Tuesday, December 01, 2009

Fascinating Witness

Several years ago I read a preacher’s observation that college students were eagerly devouring a book by Shane Claiborne called, “The Irresistible Revolution: Living as an Ordinary Radical.” Claiborne’s book has been described as mixing “evangelical zeal” with “grassroots activism,” and indeed his philosophy is compelling. In short, he calls American Christians to a faith in Christ that moves beyond “private piety with affluent conformity,” beyond our “safe Jesus” into the world alongside the least and the lost.

I found the book quite inspiring, and was particularly intrigued by how it resonated with teenagers and young adults who are hungry for more than just “go to church” Christianity. I got that message loud and clear.

Recently Esquire magazine asked Claiborne to write a short article addressing those who don’t believe. Following are some excerpts:

* The more I have read the Bible and studied the life of Jesus, the more I have become convinced that Christianity spreads best not through force but through fascination. But over the past few decades our Christianity, here in the United States, has become less and less fascinating. We have given the atheists less and less to believe.

* I am convinced that the Christian Gospel has as much to do with this life as the next, and that the message of the Gospel is not just about going up when we die but about bringing God’s Kingdom down. It was Jesus who taught us to pray that God’s will be done “on earth as it is in heaven.” On earth.

* I have a friend in the UK who talks about “dirty theology”—that we have a God who is always using dirt to bring life and healing and redemption, a God who shows up in the most unlikely and scandalous ways. After all, the whole story begins with God reaching down from heaven, picking up some dirt, and breathing life into it. At one point, Jesus takes some mud, spits on it, and wipes it on a blind man’s eyes to heal him (the priests and producers of anointing oil were not happy that day). In fact, the entire story of Jesus is about a God who did not just want to stay “out there” but who moves into the neighborhood, a neighborhood where folks said, “Nothing good could come.”… This is why the triumph of the cross was a triumph over everything ugly we do to ourselves and to others. It is the final promise that love wins.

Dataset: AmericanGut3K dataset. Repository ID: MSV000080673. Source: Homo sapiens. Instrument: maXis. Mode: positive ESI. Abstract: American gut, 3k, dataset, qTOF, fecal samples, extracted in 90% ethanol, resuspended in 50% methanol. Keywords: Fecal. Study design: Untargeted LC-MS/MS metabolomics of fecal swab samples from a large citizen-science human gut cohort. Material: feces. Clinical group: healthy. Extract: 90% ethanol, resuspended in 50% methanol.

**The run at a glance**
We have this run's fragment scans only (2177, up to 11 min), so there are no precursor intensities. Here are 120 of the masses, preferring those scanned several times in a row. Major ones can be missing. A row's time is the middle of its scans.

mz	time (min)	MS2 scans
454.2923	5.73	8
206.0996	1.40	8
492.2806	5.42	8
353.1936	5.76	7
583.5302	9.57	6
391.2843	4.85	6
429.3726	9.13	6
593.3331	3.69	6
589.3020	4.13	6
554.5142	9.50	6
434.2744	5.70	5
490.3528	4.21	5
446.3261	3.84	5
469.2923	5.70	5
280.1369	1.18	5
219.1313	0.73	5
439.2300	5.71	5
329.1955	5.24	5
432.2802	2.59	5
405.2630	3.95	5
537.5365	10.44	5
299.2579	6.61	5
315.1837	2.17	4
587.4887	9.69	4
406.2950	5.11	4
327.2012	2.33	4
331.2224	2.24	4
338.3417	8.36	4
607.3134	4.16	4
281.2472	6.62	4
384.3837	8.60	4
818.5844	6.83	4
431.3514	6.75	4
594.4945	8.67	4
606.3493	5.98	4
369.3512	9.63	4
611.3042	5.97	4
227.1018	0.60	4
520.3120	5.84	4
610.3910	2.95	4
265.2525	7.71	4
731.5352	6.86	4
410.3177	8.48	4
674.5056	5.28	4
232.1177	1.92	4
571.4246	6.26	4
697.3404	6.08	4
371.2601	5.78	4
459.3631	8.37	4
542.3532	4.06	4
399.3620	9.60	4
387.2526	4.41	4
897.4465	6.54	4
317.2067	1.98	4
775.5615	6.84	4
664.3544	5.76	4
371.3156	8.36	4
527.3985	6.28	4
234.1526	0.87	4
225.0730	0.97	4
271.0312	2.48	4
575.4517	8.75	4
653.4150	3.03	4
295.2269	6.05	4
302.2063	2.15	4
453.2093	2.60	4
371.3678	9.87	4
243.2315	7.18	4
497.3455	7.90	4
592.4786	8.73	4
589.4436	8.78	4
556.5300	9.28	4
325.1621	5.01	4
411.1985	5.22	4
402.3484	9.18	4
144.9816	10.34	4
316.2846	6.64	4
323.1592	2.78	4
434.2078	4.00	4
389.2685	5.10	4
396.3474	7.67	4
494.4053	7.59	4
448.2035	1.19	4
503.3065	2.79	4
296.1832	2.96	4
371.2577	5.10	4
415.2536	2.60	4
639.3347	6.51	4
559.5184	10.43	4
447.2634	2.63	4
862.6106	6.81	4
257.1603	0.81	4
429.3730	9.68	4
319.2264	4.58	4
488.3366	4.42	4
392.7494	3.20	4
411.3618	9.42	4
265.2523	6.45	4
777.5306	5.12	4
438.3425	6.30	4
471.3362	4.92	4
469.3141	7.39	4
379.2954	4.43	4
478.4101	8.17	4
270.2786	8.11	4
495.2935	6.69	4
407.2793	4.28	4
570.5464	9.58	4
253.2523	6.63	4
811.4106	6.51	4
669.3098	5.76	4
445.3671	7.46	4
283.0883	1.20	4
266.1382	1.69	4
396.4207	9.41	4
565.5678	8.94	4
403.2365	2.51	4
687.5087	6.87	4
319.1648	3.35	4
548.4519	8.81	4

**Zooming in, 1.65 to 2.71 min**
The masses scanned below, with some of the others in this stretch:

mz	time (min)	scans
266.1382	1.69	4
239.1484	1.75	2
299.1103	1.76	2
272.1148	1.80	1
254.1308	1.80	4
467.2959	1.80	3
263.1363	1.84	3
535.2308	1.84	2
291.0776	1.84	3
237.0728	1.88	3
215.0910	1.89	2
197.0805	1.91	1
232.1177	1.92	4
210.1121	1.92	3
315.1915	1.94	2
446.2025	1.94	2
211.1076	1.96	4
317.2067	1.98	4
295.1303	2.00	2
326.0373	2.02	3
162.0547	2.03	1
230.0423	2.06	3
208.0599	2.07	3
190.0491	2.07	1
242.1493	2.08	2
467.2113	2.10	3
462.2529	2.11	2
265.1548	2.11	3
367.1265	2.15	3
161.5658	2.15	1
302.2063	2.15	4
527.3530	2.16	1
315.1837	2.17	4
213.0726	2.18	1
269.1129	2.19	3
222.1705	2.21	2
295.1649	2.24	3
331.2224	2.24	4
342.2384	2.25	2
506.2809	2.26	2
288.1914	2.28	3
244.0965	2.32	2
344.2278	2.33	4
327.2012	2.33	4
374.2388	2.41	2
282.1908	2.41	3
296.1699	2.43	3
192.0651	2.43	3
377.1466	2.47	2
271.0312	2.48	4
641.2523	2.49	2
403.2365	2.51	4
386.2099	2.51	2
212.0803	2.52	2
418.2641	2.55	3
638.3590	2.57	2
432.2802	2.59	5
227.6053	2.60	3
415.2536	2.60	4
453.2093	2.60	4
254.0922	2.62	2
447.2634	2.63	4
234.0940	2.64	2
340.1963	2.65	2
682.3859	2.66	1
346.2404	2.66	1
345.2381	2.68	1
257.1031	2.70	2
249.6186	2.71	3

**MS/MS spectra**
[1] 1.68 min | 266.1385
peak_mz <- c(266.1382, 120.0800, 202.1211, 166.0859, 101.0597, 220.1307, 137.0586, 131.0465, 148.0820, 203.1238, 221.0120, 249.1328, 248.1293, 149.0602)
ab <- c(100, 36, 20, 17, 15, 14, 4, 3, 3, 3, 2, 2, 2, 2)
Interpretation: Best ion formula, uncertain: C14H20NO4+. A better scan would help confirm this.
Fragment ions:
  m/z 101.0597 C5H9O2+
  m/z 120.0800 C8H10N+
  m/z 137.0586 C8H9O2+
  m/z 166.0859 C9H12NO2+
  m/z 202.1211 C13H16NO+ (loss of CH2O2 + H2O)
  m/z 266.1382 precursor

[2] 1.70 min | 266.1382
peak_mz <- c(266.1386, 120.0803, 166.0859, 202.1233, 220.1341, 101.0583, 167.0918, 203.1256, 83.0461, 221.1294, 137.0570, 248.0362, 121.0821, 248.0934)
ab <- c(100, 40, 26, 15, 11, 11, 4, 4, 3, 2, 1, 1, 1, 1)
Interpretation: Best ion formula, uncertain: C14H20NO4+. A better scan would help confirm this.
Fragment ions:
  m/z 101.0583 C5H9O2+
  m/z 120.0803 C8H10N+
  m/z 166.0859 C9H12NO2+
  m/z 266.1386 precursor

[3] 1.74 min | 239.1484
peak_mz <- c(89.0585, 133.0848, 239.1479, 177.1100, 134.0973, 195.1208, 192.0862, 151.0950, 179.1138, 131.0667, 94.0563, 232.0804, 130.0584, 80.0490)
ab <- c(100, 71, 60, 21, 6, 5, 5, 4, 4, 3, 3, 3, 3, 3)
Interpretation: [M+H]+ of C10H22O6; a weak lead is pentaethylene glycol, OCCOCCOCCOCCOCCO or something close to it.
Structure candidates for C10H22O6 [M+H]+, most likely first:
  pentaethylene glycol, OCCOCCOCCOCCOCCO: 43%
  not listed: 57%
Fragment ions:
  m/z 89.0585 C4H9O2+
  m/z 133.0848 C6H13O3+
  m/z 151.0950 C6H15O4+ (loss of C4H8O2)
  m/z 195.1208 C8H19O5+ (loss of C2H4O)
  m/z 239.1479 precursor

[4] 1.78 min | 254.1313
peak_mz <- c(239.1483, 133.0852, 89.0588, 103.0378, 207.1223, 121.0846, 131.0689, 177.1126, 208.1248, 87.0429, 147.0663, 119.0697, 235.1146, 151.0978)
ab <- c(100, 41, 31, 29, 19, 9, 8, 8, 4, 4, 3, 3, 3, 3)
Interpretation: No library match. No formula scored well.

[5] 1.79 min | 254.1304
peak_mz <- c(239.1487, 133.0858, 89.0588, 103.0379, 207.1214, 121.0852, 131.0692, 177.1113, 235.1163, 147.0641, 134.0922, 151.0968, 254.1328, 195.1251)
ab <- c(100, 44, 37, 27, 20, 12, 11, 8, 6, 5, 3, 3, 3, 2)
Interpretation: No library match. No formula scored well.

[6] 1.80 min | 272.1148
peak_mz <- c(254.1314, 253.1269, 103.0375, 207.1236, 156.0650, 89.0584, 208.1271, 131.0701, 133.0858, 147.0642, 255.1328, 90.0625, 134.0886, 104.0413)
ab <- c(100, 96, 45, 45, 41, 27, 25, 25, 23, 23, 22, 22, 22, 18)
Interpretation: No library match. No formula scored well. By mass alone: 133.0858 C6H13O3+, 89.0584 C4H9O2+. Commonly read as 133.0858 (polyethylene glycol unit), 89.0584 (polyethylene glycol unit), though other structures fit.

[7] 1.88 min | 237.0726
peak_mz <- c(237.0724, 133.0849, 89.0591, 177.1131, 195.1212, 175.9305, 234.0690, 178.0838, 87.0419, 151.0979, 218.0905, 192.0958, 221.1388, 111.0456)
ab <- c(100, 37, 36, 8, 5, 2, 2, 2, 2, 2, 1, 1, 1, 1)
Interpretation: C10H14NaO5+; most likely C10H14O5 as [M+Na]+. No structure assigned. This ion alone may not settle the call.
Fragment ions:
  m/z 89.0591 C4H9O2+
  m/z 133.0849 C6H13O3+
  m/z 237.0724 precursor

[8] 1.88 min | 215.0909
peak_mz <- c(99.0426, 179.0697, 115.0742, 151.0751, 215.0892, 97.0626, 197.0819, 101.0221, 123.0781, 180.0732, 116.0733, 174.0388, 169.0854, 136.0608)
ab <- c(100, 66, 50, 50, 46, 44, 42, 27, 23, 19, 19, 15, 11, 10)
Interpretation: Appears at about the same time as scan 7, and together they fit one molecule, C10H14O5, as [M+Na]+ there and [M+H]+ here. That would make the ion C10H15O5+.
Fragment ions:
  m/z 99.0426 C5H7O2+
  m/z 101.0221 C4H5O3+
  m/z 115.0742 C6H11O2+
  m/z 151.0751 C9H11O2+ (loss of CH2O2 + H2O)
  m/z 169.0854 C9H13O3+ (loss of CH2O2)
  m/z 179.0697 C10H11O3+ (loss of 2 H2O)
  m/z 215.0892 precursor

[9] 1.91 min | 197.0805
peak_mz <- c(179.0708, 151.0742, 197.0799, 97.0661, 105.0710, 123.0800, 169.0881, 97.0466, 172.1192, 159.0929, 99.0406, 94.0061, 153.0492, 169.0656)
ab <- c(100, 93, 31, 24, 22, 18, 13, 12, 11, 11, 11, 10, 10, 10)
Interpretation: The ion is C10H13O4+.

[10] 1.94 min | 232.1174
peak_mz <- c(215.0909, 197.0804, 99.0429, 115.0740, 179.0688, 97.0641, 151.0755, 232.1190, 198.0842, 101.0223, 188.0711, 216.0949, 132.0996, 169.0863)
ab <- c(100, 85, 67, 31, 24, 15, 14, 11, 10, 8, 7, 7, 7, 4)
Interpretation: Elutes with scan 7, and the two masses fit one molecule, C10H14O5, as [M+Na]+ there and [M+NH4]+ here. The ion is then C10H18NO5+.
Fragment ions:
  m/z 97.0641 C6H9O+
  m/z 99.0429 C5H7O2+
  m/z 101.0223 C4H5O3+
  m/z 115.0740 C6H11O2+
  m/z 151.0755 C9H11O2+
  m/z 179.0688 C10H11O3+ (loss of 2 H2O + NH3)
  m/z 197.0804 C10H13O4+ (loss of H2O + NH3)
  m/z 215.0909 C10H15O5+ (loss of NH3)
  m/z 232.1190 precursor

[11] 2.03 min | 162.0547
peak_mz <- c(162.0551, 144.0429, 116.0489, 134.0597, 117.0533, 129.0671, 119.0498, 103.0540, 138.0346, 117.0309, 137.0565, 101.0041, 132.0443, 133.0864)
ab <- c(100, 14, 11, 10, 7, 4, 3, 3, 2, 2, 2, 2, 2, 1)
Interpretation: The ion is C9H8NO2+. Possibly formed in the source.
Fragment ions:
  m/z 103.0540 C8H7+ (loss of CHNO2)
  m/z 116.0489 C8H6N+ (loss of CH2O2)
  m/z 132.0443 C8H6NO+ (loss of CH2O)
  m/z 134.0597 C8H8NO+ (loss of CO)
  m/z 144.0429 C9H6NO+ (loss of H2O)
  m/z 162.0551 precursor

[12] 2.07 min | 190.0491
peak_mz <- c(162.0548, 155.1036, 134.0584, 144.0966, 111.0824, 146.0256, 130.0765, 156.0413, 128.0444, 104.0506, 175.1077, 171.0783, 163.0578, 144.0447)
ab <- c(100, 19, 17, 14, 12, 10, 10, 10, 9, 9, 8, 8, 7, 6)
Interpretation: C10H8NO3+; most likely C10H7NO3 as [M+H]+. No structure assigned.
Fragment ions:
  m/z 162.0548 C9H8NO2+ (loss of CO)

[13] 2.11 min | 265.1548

* It is this Jesus who was born in a stank manger in the middle of a genocide. That is the God that we are just as likely to find in the streets as in the sanctuary, who can redeem revolutionaries and tax collectors, the oppressed and the oppressors… a God who is saving some of us from the ghettos of poverty, and some of us from the ghettos of wealth.

I need to hear words like this. They remind me that I follow Jesus as I roll up my sleeves and enter into the hurt and pain and messiness of peoples’ lives.
They remind me that as much and as often as I want to choose the “safe” path, that is not usually where Jesus goes.
They remind me that discipleship with Christ takes me into the world, not out of it, and that this is part of the fascinating witness of the Jesus who redeems the dirty.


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